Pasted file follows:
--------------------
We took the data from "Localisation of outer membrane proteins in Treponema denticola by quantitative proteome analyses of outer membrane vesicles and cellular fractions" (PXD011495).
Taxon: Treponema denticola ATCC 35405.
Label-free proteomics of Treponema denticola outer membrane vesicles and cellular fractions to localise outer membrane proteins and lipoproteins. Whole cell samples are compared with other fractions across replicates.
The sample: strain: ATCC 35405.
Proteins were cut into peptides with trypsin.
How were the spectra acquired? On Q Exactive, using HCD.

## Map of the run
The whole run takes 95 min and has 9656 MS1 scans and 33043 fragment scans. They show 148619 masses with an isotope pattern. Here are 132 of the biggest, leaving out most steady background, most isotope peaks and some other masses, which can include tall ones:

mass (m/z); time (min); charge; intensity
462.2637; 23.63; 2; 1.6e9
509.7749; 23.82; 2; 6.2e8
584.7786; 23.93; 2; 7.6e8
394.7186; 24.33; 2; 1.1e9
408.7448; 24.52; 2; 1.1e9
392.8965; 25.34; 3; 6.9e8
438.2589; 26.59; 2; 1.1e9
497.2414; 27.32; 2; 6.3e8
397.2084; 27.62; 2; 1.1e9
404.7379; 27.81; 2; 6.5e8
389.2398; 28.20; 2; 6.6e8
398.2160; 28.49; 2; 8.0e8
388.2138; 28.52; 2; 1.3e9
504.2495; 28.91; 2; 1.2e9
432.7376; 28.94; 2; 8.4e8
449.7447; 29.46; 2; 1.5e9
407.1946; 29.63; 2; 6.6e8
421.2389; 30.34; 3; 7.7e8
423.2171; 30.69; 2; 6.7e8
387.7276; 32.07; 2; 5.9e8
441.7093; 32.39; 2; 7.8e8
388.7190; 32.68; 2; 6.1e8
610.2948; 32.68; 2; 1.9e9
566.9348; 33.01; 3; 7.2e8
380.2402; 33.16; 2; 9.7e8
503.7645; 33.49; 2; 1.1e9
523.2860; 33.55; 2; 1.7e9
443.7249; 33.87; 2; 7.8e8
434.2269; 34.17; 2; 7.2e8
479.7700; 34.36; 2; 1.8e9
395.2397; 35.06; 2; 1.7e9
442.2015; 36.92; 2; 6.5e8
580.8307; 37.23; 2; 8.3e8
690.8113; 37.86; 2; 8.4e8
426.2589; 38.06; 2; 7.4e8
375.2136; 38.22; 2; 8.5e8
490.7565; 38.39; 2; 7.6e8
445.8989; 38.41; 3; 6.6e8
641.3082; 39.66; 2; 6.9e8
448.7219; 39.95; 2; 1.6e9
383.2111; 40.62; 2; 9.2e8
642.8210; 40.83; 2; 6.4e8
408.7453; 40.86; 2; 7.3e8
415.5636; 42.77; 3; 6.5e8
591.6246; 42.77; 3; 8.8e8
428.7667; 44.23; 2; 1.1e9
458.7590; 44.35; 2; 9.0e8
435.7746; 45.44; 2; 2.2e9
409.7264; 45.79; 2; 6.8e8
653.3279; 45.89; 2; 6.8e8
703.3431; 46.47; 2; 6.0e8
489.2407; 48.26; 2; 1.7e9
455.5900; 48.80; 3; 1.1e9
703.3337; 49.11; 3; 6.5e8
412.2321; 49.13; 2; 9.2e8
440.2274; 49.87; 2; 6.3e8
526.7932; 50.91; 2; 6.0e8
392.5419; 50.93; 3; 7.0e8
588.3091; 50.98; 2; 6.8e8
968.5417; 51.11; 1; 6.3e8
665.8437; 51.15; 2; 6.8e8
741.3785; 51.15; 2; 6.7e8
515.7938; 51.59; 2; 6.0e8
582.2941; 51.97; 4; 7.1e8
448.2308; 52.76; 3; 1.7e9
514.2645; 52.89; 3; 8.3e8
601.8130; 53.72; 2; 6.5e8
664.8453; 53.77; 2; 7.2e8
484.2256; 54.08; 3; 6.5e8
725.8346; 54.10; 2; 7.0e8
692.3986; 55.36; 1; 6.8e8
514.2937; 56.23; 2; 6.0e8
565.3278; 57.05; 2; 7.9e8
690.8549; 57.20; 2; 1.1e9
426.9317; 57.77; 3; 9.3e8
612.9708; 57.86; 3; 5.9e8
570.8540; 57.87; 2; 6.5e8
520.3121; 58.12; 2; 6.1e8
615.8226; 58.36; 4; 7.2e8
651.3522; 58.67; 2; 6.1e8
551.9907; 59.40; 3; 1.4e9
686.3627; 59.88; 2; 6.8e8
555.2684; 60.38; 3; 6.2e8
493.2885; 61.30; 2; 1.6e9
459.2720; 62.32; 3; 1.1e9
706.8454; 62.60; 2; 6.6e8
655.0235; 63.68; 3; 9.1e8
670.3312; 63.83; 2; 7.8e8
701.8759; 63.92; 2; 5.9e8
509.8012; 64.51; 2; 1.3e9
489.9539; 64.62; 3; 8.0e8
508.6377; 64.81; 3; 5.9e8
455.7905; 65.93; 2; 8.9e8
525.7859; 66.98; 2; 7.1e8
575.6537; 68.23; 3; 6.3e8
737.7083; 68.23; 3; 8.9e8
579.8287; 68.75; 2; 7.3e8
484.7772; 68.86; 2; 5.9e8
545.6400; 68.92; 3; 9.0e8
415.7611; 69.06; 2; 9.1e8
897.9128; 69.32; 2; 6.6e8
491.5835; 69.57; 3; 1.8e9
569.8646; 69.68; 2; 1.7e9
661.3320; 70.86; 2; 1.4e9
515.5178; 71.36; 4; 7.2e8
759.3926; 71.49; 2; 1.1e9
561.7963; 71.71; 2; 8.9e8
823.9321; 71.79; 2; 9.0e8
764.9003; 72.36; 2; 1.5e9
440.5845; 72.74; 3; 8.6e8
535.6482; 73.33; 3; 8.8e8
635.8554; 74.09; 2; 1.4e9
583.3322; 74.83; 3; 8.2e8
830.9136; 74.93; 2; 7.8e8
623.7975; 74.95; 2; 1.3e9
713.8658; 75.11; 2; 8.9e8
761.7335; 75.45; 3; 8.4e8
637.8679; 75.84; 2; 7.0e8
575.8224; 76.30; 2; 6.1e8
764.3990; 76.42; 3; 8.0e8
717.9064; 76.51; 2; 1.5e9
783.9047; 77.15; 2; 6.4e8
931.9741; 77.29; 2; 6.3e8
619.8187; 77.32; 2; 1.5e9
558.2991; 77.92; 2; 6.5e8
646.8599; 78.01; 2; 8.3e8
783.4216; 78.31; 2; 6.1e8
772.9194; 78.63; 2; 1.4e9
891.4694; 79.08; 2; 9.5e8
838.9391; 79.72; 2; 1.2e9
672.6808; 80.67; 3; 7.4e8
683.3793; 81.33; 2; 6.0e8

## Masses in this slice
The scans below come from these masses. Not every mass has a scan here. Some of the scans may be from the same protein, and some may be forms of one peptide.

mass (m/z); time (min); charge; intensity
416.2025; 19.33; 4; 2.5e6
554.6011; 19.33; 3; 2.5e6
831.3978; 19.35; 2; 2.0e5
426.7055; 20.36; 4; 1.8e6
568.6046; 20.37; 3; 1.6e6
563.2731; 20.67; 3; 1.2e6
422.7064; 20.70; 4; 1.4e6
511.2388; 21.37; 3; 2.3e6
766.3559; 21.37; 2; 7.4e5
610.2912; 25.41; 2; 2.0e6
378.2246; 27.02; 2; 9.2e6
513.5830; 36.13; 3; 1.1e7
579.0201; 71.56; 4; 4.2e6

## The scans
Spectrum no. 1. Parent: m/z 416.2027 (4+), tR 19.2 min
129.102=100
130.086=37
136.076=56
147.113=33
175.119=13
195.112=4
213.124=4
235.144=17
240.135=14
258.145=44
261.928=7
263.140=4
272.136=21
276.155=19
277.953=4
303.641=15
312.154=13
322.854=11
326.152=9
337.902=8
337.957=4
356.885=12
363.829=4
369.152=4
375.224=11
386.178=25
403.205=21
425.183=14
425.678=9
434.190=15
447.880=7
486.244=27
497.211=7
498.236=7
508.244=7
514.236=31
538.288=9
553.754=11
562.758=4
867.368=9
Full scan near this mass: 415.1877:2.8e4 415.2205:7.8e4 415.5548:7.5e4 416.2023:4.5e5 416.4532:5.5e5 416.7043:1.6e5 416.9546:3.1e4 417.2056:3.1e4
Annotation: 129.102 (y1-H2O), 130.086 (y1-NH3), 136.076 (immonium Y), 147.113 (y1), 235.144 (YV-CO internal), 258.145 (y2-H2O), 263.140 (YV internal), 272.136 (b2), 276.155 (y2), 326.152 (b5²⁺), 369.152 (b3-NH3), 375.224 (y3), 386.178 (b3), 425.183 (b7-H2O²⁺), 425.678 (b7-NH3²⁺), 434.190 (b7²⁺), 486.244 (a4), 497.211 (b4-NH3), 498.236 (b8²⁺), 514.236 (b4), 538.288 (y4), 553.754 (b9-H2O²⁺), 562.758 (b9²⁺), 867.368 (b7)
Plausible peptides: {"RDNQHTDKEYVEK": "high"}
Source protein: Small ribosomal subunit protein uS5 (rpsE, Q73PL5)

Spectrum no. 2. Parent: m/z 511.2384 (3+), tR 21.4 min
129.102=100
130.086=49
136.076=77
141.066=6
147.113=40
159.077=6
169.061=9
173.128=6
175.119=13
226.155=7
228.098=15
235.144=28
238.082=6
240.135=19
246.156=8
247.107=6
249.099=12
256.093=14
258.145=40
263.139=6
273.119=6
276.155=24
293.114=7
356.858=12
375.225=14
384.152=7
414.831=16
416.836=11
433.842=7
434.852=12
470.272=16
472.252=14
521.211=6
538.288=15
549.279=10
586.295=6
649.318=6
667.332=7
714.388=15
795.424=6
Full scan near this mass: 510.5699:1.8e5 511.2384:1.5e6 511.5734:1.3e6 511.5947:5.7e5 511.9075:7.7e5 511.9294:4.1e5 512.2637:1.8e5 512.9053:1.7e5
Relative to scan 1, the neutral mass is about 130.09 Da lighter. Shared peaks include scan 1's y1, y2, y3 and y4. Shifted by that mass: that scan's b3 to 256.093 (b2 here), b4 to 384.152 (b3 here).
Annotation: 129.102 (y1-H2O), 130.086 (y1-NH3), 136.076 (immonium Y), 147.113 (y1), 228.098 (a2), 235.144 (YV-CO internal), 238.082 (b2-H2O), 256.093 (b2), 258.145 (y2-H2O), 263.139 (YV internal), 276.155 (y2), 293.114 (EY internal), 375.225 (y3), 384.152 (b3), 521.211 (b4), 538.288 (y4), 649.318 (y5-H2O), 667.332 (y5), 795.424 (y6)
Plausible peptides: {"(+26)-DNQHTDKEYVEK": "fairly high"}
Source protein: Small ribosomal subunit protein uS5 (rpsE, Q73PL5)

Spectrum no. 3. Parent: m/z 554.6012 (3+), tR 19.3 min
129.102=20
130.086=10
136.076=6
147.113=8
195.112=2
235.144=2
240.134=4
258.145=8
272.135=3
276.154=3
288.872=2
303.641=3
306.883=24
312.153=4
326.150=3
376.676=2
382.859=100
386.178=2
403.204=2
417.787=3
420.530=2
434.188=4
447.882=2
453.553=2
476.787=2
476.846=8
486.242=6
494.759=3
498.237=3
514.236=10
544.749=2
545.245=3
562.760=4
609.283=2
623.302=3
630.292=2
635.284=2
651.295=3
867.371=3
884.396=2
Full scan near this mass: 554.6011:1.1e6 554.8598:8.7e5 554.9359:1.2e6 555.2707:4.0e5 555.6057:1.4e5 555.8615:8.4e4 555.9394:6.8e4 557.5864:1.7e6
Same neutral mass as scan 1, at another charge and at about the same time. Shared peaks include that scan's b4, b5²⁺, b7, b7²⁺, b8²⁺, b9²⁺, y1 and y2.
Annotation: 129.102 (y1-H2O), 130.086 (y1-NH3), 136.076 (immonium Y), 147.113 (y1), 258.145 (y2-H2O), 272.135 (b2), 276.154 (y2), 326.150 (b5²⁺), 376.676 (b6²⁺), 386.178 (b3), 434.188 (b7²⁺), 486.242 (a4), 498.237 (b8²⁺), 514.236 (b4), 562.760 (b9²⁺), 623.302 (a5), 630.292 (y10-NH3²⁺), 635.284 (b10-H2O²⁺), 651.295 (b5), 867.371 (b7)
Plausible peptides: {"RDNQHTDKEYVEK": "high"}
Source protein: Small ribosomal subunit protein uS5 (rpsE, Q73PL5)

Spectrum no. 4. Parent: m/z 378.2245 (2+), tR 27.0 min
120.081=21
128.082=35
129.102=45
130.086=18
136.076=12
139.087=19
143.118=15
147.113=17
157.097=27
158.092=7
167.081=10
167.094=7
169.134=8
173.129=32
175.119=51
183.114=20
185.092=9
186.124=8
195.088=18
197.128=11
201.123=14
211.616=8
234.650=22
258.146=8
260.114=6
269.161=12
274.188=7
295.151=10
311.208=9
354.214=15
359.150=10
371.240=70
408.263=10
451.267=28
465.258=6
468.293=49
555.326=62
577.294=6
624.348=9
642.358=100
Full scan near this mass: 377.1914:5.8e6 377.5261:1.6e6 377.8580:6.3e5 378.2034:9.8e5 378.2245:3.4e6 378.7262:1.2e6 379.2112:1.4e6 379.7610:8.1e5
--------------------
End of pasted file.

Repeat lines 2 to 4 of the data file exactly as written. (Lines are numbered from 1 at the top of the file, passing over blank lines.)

Taxon: Treponema denticola ATCC 35405.
Label-free proteomics of Treponema denticola outer membrane vesicles and cellular fractions to localise outer membrane proteins and lipoproteins. Whole cell samples are compared with other fractions across replicates.
The sample: strain: ATCC 35405.